Priming a Rescue Dog for Grooming

An adopted Dandie Dinmont Terrier can benefit from at-home sessions before a trip to the groomer.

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Q. We rescued an older, abandoned dog who looks very much like a Dandie Dinmont Terrier. I'll be taking him to our dog groomer as soon as we have cleared up his insidious ear infection. Meanwhile, I'd like to get him looking more like a Dandie and with a shorter coat (the weed seeds that abound here and get caught in the longer hair on his chest, belly and legs). I have a set of clippers, and his back and sides were trimmed short when we got him, but his "furnishings,"ears, and feet need to be trimmed. I'm sure our groomer will know how to set him up right once he's healthy and able to withstand a professional grooming session. The poor little guy has been through so many bad experiences, I don't want to add any more too soon. He does stand nicely and quietly to be brushed, but until I can take him to the groomer, have you any advice for me?

A. The short-legged low-riding Dandie Dinmont Terrier from the borderlands between England and Scotland got its name from Sir Walter Scott when he immortalized it in his 1814 novel “Guy Mannerling” in which a farmer by that name kept a pack of these adorable and tough little characters. In the salon, we either hand-strip the topcoat on the back to preserve its course texture, or clipper it shorter than the legs and furnishings, which are trimmed to follow the curvy shape of the body. The large head features silkier fur and is trimmed full and round on top with full whiskers. The ears are tasseled, shaved clean except for a diamond-shaped tuft at the bottom. The tail should resemble a curved saber. Whether clipped or hand-stripped, the pattern should feature a clean tight rump and well-muscled thighs and shoulders.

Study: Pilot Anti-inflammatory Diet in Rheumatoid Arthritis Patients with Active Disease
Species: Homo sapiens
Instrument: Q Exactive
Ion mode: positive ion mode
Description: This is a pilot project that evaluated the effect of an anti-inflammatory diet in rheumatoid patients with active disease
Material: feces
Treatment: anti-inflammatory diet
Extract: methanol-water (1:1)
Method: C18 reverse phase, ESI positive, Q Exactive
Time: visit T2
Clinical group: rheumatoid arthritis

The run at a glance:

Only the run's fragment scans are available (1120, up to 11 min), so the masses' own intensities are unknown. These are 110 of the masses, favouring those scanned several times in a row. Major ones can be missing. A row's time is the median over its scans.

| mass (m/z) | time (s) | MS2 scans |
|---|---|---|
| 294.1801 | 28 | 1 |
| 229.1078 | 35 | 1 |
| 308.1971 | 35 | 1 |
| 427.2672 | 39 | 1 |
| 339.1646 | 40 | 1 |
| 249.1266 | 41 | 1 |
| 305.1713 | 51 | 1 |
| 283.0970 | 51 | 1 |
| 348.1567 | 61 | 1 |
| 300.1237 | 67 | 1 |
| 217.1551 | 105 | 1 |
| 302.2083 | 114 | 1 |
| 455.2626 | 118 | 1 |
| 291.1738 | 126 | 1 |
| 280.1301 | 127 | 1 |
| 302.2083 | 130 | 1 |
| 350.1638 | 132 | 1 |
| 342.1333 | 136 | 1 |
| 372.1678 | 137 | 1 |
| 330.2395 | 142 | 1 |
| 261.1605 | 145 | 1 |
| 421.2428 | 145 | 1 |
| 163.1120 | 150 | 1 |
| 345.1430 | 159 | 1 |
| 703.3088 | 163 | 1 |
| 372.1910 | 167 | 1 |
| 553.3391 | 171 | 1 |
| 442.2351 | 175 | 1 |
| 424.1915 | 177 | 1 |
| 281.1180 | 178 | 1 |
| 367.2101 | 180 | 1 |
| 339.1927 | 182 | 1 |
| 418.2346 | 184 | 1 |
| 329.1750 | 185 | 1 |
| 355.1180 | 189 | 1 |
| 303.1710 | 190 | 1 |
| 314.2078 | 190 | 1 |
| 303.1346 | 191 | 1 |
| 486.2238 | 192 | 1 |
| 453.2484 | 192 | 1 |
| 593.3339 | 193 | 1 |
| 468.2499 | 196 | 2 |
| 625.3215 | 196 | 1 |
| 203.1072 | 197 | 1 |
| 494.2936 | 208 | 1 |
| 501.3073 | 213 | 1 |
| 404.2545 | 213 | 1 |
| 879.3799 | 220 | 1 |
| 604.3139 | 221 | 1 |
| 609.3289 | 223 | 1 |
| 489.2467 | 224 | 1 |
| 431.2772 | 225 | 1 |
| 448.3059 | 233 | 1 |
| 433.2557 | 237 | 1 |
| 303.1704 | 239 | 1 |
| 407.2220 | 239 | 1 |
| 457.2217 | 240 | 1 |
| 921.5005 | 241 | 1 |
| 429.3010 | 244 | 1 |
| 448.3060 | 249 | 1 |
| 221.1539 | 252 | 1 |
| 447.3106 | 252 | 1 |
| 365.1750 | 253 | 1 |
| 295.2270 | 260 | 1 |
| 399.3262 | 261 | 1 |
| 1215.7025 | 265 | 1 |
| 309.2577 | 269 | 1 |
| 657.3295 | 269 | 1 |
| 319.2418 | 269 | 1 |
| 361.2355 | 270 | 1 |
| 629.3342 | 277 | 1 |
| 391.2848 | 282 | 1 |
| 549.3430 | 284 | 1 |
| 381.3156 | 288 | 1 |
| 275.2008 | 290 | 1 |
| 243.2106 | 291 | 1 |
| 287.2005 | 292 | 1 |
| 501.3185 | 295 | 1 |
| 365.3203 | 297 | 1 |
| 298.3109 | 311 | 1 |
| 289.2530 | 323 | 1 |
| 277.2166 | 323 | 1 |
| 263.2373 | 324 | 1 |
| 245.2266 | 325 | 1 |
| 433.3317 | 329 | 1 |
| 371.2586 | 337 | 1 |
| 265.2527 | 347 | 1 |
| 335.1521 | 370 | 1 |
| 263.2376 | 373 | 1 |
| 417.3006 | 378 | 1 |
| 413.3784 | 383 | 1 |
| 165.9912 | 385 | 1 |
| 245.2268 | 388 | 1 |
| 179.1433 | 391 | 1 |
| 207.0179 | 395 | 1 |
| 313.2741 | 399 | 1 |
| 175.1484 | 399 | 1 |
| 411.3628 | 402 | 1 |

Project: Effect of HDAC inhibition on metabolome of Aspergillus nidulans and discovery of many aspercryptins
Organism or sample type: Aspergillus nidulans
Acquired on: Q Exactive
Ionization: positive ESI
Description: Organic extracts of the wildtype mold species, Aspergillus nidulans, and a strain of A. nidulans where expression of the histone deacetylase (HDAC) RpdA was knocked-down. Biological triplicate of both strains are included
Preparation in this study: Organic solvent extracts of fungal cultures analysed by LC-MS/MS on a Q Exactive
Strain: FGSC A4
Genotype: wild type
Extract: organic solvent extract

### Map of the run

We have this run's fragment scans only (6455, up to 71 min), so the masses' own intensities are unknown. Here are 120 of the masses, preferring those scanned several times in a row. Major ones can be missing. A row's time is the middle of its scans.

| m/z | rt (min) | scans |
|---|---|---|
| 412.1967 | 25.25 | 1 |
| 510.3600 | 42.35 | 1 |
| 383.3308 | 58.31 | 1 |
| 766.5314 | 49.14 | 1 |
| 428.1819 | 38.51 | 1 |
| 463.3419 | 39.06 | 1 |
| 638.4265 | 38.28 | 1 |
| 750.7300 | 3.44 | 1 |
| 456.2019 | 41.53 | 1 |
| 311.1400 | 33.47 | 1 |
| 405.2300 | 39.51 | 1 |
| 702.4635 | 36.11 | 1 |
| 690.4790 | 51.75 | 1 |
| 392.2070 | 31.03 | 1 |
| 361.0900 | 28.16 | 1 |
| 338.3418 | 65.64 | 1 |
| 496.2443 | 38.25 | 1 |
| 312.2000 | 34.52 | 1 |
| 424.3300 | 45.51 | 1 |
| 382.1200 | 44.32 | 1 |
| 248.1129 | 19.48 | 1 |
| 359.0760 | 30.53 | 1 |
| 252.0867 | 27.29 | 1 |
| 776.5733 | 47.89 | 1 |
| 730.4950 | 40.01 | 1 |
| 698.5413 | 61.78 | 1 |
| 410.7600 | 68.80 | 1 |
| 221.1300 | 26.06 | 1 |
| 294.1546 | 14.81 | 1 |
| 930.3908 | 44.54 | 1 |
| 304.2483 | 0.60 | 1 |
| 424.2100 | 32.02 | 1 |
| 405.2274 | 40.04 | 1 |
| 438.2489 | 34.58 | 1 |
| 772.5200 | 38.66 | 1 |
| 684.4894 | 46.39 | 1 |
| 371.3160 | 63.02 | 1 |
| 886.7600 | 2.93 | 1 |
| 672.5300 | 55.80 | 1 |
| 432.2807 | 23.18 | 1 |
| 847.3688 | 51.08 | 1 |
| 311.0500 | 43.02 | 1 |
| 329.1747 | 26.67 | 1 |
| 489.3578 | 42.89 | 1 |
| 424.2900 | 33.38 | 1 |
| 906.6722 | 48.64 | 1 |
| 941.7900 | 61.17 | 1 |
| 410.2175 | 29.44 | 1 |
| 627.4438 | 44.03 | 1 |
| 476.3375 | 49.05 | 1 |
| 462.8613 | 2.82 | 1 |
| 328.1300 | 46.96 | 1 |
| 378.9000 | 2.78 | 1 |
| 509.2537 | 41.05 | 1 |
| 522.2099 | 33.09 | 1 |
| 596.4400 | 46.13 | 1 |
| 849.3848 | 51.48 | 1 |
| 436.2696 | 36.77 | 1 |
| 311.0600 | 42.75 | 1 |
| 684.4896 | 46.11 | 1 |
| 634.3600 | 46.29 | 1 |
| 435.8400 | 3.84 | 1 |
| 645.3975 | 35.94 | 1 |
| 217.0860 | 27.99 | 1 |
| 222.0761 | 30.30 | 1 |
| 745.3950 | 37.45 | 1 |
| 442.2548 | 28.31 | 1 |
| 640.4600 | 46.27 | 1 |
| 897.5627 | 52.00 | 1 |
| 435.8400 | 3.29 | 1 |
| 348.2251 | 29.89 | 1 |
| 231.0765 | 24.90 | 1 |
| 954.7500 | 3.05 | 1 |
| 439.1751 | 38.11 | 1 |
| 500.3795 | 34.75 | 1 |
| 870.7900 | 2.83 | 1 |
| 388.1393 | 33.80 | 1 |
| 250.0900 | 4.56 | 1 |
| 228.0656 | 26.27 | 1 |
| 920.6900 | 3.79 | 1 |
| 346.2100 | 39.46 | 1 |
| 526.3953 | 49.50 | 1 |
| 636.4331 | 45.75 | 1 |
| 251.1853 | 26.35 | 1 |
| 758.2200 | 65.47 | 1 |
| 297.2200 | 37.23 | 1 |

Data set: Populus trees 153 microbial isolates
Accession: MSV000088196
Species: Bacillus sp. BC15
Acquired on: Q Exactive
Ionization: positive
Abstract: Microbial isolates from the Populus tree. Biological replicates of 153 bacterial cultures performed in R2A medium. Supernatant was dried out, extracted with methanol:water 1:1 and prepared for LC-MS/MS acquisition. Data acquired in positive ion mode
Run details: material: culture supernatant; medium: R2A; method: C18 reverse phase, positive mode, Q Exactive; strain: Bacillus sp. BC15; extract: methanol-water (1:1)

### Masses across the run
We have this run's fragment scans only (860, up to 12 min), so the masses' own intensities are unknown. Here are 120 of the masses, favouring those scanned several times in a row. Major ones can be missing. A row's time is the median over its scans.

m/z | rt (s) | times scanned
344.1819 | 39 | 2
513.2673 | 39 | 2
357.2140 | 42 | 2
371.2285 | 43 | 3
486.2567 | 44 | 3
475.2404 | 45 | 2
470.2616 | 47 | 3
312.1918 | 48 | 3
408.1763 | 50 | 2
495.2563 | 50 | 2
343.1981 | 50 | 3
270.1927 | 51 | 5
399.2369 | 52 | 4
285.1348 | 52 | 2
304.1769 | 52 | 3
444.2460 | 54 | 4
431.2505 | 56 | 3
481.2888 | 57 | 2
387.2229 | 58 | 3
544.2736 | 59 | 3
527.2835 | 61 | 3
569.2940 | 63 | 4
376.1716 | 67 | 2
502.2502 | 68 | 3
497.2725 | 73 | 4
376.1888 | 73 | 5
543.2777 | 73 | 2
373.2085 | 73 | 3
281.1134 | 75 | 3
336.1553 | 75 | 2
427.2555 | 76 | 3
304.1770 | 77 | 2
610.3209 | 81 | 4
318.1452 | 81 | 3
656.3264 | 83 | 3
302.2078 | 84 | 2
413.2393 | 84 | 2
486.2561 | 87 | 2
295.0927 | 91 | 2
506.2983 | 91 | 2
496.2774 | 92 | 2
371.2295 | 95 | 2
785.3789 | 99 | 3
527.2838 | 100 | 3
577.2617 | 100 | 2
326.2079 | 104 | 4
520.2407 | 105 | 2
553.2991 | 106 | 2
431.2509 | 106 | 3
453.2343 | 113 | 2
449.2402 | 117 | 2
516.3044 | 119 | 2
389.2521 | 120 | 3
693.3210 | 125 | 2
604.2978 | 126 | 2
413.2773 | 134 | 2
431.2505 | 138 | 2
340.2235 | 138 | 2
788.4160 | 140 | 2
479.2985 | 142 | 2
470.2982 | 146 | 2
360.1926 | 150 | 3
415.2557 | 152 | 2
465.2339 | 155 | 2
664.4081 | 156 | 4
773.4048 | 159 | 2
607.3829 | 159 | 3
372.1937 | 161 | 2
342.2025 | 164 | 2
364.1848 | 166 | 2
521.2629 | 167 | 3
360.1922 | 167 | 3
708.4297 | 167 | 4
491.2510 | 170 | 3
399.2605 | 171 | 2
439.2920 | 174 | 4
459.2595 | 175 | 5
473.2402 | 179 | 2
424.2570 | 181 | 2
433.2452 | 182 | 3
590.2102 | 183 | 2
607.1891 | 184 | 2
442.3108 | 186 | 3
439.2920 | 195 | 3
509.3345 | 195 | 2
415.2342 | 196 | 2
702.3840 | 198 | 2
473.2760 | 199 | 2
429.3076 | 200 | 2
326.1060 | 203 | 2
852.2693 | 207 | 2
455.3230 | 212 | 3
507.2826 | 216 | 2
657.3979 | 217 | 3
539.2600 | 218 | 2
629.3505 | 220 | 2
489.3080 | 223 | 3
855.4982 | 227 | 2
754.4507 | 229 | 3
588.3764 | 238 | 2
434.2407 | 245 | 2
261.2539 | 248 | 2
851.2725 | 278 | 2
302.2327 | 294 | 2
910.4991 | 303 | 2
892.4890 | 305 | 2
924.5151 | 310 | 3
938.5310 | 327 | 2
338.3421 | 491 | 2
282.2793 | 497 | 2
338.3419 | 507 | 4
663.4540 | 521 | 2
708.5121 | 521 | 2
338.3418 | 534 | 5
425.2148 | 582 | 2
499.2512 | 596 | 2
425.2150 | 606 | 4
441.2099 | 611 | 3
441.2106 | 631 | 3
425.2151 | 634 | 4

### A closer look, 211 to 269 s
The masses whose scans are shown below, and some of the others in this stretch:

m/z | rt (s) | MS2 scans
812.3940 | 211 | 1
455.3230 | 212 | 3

At home, keep brushing him regularly, a wonderful way to prevent his silky feathering from matting, and strengthen your bond. Once he is well-brushed, you can groom his body with a #7f blade and his legs with a #2 or #1/12 guard comb blade attachment, working with a downward motion in the direction the hair grows. We use a #10 blade – very carefully – to clean out footpads and attend to sanitary areas. You will need a good pair of grooming shears to shape his head and trim any straggles, as well as his face and tail. I also recommend thinning shears to clean out eye corners and curved-blade scissors to round off his sturdy little feet.

It sounds like you are off to an awesome start with your lucky little adoptee. Good luck finding a groomer once you decide he’s ready for his first “big boy” haircut.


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